Doxylamine is a pharmaceutical compound used to treat short-term insomnia and is an ingredient in many allergy and cold medications. It is an antihistamine, which means that it blocks the body’s histamine receptors. Histamine receptors cause the sneezing, runny nose, and itchy eyes often associated with allergies and colds. A full dose of doxylamine causes severe drowsiness in most people, and as such, it is usually only taken as a sleep aid. In allergy and other medications, the drug is typically blended with other medications.
Most doxylamine designed for insomnia treatment comes in pure or near-pure dosages. These dosages commonly come as a gelcap pill, a chewable tablet, or liquid. Once ingested, the drug begins systematically blocking histamine receptors, and acts as a sedating antihistamine because of how powerfully it disrupts the histamine process. It is classed as a short-term sedative, but sleepiness can persist for seven hours or more. Patients are usually advised against taking the drug if they do not have enough time for a thorough rest.
When used for cold or allergy relief, the drug is typically added in small doses so as not to cause intense sleepiness in patients who need to remain alert. Doxylamine is a highly effective antihistamine, but it is not the only antihistamine available. It is often combined in allergy medication with other antihistamines, as well as cough suppressants, fever reducers, and the like.
Doxylamine is a drug, but it is not usually marketed as a medication under that name. Even medications that are made up entirely of doxylamine are sold under pharmaceutical company brand names. The ingredient list on the back of the box or bottle will identify whether or not a medicine contains the compound, but the medicine’s name rarely will.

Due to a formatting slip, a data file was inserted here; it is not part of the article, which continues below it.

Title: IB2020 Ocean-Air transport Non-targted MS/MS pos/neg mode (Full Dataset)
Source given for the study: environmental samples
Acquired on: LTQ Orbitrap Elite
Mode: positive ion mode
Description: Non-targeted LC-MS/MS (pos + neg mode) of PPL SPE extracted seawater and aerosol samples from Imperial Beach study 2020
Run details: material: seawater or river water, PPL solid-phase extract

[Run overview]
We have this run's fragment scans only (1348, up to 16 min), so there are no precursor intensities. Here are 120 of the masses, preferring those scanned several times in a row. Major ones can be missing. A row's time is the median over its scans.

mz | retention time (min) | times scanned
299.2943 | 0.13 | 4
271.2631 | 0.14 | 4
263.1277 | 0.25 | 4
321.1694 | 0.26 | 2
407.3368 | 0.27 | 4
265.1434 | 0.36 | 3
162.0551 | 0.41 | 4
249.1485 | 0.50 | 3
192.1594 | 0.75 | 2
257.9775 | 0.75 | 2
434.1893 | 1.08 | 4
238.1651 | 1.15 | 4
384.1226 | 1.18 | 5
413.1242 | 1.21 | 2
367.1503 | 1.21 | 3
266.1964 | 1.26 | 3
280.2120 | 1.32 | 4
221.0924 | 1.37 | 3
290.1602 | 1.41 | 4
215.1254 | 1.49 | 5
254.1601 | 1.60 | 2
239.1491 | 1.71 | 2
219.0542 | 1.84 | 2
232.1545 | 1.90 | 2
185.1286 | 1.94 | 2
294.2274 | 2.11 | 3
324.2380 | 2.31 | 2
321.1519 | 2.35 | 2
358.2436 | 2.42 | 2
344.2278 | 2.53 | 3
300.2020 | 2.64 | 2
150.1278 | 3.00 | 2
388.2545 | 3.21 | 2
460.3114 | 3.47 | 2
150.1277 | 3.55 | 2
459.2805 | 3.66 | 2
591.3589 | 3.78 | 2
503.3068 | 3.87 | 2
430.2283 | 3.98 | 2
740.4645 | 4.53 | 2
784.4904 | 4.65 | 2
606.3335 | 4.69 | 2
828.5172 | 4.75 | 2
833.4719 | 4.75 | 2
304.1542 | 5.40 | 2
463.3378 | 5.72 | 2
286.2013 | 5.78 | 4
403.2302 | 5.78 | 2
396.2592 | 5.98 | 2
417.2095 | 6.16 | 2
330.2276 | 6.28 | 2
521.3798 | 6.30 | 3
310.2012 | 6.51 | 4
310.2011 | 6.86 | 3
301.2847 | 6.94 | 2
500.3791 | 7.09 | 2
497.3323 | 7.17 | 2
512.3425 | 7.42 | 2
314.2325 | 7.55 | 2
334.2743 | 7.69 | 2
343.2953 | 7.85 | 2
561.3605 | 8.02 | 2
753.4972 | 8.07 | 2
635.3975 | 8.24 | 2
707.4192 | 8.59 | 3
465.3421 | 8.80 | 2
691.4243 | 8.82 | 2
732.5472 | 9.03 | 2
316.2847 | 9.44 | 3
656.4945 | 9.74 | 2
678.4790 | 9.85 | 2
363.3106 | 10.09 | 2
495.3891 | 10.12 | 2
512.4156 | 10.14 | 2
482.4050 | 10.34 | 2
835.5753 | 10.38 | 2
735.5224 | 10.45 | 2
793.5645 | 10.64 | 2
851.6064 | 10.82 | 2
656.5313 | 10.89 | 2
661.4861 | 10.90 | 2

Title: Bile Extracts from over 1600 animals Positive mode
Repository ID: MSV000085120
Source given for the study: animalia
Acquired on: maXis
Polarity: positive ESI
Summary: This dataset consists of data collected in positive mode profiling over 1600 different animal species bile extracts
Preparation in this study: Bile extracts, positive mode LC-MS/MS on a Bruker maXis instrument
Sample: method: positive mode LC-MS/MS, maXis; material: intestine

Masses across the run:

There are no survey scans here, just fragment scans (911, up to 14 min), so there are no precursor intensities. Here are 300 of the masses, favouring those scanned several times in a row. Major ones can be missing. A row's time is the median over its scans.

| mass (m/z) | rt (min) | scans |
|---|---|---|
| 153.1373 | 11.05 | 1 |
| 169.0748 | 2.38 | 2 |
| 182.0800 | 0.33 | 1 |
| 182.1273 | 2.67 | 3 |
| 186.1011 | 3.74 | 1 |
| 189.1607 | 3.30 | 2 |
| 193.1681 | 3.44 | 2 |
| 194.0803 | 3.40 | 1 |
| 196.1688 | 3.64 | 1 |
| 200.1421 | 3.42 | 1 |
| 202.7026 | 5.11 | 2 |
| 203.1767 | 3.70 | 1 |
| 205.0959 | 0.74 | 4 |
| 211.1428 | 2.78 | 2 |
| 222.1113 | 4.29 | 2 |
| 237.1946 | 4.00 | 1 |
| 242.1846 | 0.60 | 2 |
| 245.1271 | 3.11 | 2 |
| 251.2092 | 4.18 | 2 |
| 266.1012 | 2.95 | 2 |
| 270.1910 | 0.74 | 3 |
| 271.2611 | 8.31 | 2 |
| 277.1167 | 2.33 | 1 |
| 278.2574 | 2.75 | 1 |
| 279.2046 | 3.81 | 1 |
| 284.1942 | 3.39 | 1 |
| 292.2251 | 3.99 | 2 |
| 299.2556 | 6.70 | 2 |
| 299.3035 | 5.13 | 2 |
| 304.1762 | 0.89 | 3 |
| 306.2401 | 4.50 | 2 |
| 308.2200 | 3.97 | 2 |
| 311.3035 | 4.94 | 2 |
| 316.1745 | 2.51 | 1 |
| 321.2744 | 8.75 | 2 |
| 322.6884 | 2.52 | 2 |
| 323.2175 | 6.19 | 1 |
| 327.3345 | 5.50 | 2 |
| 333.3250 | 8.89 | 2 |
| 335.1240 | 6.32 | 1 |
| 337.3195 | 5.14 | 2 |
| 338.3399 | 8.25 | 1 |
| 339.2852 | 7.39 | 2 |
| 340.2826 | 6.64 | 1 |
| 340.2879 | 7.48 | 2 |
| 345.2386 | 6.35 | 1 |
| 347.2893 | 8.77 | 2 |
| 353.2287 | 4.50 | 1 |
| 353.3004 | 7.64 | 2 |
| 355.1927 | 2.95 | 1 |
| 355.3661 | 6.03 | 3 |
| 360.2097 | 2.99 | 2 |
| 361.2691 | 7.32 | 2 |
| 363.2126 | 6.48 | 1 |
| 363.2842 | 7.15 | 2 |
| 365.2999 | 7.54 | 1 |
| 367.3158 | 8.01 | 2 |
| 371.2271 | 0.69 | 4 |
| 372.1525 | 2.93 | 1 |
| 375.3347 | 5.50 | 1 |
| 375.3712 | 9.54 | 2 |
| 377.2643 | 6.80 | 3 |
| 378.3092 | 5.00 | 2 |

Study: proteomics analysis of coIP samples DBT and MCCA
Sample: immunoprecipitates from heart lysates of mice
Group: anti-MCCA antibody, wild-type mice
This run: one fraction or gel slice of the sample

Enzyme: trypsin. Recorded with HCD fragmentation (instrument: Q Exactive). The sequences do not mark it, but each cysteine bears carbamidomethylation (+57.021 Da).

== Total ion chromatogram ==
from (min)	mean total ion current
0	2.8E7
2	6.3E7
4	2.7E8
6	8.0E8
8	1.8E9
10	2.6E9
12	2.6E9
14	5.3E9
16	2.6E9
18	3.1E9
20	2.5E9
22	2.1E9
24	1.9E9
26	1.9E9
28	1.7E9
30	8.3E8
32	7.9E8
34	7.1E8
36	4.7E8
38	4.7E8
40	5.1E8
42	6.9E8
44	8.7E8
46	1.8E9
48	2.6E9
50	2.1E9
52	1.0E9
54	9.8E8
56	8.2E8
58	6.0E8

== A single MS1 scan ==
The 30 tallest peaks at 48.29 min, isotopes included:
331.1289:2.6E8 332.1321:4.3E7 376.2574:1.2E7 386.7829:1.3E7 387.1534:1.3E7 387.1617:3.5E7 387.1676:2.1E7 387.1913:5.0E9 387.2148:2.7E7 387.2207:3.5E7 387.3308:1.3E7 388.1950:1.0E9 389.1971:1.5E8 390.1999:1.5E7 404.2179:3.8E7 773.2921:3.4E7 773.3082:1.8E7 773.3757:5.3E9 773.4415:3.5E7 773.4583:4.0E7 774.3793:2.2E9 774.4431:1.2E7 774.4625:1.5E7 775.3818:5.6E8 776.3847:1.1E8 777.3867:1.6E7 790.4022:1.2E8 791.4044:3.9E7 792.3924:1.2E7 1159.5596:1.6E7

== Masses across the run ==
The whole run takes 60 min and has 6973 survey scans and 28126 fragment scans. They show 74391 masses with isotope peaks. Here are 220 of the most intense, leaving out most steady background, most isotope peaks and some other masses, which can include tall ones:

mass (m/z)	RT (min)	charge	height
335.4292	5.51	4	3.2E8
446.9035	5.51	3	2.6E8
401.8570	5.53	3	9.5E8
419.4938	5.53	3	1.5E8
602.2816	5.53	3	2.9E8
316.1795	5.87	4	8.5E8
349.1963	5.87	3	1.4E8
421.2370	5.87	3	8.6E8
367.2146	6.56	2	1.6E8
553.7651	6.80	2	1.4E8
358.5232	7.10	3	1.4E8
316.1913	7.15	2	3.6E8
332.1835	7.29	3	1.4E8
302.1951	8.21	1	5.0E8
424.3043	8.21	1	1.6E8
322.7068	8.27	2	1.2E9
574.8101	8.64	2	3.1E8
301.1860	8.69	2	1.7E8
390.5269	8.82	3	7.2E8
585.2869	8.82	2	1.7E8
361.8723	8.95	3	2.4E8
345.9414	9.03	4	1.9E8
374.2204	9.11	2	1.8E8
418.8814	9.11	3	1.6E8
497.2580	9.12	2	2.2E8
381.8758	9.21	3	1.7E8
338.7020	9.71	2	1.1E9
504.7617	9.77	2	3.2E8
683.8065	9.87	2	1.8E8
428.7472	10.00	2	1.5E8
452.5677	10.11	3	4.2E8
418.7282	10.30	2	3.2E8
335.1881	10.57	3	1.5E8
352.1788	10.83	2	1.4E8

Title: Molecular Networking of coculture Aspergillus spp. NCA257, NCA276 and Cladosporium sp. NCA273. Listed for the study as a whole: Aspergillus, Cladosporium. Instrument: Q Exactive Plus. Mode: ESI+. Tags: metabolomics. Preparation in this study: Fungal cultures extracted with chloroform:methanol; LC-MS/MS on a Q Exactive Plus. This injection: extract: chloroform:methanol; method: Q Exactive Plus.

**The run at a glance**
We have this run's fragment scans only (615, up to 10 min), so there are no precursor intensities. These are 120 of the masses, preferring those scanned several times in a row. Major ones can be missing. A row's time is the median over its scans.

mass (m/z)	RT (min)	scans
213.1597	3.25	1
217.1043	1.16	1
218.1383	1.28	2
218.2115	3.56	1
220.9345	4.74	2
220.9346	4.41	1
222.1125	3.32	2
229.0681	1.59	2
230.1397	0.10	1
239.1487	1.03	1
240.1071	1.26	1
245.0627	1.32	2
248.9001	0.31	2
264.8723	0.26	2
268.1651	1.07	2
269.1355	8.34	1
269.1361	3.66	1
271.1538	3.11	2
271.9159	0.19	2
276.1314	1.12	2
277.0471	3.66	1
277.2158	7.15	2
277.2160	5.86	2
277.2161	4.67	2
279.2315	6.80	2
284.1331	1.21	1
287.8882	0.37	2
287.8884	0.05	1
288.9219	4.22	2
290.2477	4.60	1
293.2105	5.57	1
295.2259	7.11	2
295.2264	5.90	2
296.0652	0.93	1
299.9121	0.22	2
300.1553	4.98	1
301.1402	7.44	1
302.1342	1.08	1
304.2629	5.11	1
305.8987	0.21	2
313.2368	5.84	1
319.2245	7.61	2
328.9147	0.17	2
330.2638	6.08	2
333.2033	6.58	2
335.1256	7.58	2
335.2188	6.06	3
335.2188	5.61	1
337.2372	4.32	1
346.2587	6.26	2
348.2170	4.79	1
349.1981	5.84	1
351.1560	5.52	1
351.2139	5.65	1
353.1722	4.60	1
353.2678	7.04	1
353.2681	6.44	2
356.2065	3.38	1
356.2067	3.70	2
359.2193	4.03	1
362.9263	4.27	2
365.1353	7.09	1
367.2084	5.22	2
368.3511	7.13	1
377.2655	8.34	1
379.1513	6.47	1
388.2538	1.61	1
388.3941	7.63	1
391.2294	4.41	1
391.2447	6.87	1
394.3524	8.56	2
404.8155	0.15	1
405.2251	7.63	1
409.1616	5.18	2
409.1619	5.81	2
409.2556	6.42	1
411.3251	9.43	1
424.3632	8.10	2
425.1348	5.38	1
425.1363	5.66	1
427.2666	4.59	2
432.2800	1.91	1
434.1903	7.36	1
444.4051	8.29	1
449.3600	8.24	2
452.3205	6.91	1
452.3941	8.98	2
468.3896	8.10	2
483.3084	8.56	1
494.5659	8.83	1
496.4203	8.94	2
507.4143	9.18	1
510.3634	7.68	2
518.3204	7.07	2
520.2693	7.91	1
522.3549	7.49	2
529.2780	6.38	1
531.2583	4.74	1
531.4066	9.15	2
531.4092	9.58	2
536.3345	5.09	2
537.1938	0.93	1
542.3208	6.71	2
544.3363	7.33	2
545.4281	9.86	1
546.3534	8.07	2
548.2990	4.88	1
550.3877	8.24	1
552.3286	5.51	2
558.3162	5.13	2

Whether doxylamine or doxylamine-containing medications are available over the counter is mostly a matter of local law. Some countries allow most drugs to be sold without a prescription, either freely on shelves or dispensed by a pharmacist. Other countries have tighter drug regulations, and exert more control over not only how drugs can be sold, but also over which drugs can be sold and where. Doxylamine is generally considered to be a low-risk medication, but its availability may be different in different places.
Unless otherwise directed by a doctor, doxylamine and the drugs that contain it are not meant to treat long-term conditions, and are not always safe for use over extended periods of time. As an insomnia drug, it is usually only safe to use for a fixed period. Sleep disorders and persistent insomnia may not be cured by the drug. Similarly, it should not be taken for longer than about a week as a cold and allergy medication. Colds and allergies that persist for many days should generally be brought to the attention of a medical professional.